For this reason, we’re going to look at five simple strategies that you can get started with straight away that don’t require you to have a degree in digital marketing while you set yourself up as the most important thing to any business is to get orders.
1. Focus on a particular niche
It can be tempting to purport to serve everyone, but this can come across like being a jack of all trades, as most people like to do business with someone they view as an expert within a particular field. Therefore, rather than promote yourself as someone that dabbles or tinkers in their craft, it would be better to position yourself as an expert within a clearly defined niche.
The further benefit is that it will significantly reduce your marketing cost if you focus your ad campaigns and keywords on more niche-focused terms. For instance, “graphic design” is a lot more competitive than “graphic design for boutique hotels”.
2. Network, network, network
In the age of social media, it would appear redundant to attend networking events in person, as everything is now done online. Yet, it’s important to remember that people buy people. Today, we focus much more on developing our online personas via Facebook and Instagram than interacting with people in the flesh. Still, if you want to make a good impression (bearing in mind people often buy ‘people’ more than the service that you provide) you need to get out there and make some connections.
3. Word of mouth
If you can remember back to the days before Netflix, you would wander down to Blockbuster and pick out a video for the night from a plethora of options. Imagine that someone you know and trust recommends a film they know you’ll love – the chances are, you’ll check that film out. Similarly, we tend to go with their recommendations when people we know and trust recommend service providers, such as web designers.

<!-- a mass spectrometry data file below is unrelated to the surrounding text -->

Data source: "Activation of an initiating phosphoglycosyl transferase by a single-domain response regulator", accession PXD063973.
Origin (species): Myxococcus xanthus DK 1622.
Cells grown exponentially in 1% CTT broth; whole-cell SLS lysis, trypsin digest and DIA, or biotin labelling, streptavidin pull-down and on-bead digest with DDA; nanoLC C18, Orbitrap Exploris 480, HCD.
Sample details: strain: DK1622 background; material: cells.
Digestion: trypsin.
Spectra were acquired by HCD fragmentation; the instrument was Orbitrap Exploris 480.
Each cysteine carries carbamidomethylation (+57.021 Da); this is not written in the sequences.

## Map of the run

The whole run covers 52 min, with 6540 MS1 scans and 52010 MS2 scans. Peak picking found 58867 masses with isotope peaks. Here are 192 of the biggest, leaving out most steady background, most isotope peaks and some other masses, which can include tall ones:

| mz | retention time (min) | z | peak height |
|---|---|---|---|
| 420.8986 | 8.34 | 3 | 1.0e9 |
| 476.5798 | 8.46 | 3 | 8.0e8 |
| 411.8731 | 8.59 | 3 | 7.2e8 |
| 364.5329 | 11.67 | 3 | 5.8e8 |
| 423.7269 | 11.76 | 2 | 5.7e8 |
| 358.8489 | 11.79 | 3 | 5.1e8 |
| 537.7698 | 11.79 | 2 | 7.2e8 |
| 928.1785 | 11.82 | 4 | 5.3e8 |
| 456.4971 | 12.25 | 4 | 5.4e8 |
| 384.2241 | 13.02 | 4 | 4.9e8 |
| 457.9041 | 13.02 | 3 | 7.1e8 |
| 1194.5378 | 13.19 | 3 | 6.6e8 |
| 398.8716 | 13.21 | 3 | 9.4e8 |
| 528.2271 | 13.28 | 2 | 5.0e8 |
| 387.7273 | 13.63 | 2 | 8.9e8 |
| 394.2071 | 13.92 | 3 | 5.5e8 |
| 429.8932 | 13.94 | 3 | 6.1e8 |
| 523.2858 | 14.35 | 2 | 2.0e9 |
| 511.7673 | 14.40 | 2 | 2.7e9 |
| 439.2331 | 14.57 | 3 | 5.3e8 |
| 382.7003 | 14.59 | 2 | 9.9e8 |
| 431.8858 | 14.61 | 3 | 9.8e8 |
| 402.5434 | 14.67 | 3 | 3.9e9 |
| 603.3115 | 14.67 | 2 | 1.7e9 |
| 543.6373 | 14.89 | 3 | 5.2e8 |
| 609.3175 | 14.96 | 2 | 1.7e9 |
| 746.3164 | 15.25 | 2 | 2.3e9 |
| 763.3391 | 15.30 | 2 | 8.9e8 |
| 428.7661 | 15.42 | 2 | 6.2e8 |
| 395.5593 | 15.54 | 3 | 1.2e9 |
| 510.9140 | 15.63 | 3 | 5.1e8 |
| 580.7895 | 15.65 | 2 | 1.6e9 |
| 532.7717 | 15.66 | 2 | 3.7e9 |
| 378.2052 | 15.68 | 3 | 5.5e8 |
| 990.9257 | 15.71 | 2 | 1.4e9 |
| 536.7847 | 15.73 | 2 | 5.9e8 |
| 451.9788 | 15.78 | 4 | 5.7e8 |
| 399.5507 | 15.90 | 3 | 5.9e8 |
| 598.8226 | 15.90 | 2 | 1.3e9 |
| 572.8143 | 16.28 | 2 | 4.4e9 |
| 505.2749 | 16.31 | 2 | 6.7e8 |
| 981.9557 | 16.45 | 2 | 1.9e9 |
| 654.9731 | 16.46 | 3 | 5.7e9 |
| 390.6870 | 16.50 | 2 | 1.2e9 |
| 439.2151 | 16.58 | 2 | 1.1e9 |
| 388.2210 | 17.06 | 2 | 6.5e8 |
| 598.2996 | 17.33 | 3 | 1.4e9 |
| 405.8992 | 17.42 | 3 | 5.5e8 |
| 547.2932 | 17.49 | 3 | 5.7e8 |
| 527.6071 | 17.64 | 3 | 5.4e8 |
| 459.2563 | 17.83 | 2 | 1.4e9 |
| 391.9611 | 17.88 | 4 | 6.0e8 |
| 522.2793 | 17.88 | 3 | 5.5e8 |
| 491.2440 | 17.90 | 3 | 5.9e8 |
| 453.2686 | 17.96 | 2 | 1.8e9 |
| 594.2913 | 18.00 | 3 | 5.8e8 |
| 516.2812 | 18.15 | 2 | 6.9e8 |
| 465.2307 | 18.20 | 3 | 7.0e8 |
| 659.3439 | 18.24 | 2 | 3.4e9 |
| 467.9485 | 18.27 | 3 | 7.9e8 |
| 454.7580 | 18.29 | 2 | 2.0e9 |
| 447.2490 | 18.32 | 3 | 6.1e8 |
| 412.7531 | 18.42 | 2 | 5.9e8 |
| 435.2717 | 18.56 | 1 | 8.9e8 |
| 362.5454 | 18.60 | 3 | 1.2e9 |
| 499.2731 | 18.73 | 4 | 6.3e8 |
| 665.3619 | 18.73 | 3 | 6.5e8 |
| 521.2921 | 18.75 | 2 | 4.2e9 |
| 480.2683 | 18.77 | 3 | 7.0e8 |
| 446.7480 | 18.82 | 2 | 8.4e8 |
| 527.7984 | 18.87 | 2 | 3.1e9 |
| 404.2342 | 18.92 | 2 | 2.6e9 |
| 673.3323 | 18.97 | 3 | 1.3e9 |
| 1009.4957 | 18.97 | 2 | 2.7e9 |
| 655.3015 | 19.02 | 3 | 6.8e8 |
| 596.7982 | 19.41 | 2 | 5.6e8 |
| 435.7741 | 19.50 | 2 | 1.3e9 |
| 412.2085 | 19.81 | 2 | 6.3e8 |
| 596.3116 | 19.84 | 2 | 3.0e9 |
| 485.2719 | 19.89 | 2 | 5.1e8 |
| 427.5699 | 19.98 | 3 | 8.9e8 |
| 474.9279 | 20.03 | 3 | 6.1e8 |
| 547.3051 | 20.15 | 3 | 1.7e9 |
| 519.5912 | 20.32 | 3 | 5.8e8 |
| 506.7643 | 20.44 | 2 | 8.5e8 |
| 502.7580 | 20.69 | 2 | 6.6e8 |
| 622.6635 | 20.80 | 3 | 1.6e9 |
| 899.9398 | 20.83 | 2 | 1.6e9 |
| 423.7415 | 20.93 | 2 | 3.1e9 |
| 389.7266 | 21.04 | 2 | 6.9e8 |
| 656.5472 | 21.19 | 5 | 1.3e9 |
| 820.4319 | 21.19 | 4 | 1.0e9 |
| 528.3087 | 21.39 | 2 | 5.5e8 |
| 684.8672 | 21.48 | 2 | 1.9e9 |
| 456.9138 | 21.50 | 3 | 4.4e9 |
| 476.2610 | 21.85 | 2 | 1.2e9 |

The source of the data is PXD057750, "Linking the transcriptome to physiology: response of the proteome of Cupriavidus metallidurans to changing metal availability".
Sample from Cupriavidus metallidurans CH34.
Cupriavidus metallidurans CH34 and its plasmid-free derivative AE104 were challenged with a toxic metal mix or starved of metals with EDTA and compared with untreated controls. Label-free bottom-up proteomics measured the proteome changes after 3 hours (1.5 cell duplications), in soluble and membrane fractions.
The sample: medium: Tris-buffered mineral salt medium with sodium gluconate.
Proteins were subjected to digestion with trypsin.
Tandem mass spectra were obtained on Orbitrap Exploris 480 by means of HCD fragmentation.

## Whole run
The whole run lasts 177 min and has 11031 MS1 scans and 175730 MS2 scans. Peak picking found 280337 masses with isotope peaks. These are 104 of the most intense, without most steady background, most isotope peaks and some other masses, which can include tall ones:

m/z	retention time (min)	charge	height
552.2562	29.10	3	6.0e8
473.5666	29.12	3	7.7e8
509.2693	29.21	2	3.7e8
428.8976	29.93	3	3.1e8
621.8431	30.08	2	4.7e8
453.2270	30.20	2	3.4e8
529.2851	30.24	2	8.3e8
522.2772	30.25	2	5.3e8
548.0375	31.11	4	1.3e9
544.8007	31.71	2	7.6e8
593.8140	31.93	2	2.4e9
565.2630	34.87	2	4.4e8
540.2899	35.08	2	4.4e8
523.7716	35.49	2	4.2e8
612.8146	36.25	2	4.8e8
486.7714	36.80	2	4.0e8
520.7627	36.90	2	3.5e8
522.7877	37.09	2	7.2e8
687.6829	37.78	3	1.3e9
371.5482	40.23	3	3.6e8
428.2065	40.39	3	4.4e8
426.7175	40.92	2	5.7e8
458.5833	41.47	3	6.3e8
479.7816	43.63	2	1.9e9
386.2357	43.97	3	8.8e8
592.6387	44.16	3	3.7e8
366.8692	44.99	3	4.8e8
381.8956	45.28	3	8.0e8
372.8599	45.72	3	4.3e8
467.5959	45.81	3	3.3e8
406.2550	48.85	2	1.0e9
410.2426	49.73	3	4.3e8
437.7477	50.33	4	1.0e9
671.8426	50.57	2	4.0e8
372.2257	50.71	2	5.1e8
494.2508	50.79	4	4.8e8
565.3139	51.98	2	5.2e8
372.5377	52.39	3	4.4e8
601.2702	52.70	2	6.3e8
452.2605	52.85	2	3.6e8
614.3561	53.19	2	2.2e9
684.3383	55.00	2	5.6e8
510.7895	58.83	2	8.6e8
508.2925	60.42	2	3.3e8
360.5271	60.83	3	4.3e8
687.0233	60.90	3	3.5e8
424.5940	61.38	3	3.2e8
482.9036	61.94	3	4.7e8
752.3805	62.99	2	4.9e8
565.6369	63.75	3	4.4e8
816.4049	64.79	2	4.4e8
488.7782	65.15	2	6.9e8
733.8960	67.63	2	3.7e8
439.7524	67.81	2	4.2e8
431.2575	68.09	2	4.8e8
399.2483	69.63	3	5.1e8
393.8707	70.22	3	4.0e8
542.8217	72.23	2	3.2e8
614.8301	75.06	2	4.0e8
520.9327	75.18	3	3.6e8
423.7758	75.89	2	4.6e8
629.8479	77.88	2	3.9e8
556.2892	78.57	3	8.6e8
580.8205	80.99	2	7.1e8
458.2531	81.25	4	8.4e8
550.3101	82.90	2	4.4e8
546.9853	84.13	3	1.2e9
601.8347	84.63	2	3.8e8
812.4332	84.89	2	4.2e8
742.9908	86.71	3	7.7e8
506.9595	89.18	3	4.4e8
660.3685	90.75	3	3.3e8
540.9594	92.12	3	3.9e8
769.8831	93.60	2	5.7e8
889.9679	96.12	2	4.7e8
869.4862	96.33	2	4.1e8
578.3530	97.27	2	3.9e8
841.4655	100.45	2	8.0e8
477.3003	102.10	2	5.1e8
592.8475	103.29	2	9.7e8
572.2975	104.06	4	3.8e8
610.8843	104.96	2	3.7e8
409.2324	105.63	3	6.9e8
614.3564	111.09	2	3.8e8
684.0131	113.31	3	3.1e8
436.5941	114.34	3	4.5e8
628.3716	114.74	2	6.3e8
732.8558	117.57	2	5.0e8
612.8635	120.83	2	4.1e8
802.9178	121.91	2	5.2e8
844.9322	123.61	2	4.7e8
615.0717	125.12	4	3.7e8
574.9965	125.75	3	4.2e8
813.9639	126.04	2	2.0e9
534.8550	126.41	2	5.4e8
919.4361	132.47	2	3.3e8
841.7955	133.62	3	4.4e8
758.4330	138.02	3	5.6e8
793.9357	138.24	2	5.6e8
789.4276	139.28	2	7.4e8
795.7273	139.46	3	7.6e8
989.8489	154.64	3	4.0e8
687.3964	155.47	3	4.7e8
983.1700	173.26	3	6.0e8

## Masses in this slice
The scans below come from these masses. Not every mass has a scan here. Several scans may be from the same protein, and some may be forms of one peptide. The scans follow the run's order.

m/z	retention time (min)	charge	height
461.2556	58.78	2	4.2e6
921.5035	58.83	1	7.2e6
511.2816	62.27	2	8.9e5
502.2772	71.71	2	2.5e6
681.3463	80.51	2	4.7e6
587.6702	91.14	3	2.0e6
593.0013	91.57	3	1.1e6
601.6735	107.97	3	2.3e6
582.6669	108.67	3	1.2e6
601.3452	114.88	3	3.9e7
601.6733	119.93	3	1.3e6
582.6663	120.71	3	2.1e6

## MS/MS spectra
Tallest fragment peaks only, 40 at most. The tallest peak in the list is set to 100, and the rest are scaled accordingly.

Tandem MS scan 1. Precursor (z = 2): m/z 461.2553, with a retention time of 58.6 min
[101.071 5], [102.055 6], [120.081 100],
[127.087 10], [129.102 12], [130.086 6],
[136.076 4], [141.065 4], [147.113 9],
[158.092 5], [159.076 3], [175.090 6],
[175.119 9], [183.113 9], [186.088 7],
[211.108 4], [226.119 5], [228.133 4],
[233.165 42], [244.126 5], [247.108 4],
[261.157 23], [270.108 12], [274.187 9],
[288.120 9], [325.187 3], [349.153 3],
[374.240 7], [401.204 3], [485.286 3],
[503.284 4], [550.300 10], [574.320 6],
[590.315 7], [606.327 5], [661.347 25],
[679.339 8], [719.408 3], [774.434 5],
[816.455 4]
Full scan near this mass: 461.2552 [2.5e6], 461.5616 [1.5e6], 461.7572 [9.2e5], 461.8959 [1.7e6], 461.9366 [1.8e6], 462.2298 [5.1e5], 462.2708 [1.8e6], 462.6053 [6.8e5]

There is a lot of social proof from online reviews, testimonials, and social media ‘likes’. However, don’t forget people do business with people.
Encouraging satisfied customers to spread the word about you, and incentivizing them with a discount on future jobs usually is all the motivation they need to provide a review or testimonial.
Leverage Freelancing Platforms
There are many freelancing job sites where you can set up a profile, including freelancer.com, Upwork and Linkedin. Consider registering for the sites that attract businesses seeking your skills, including offshore or global sites. As a freelancer, you can accept offshore remote working roles, opening up your client base and the potential to make more money.
To accept a freelancing role with an offshore business, you must organize payment of your invoices. A global payment gateway like PayPal or Payoneer will make the payment process easier and in your desired currency, which may be US dollars or British pounds.
In summary, with the future of work evolving, freelancing is popular. When you work for yourself, you have more responsibilities, including ensuring you pay your taxes and find work. To compete you need to have online assets like a website or a professional presence on social media. Plus, you need to know how to remain relevant and grow in your career. Training and education are your responsibility as a freelancer.
The future is bright for employees that have made the transition to freelancing.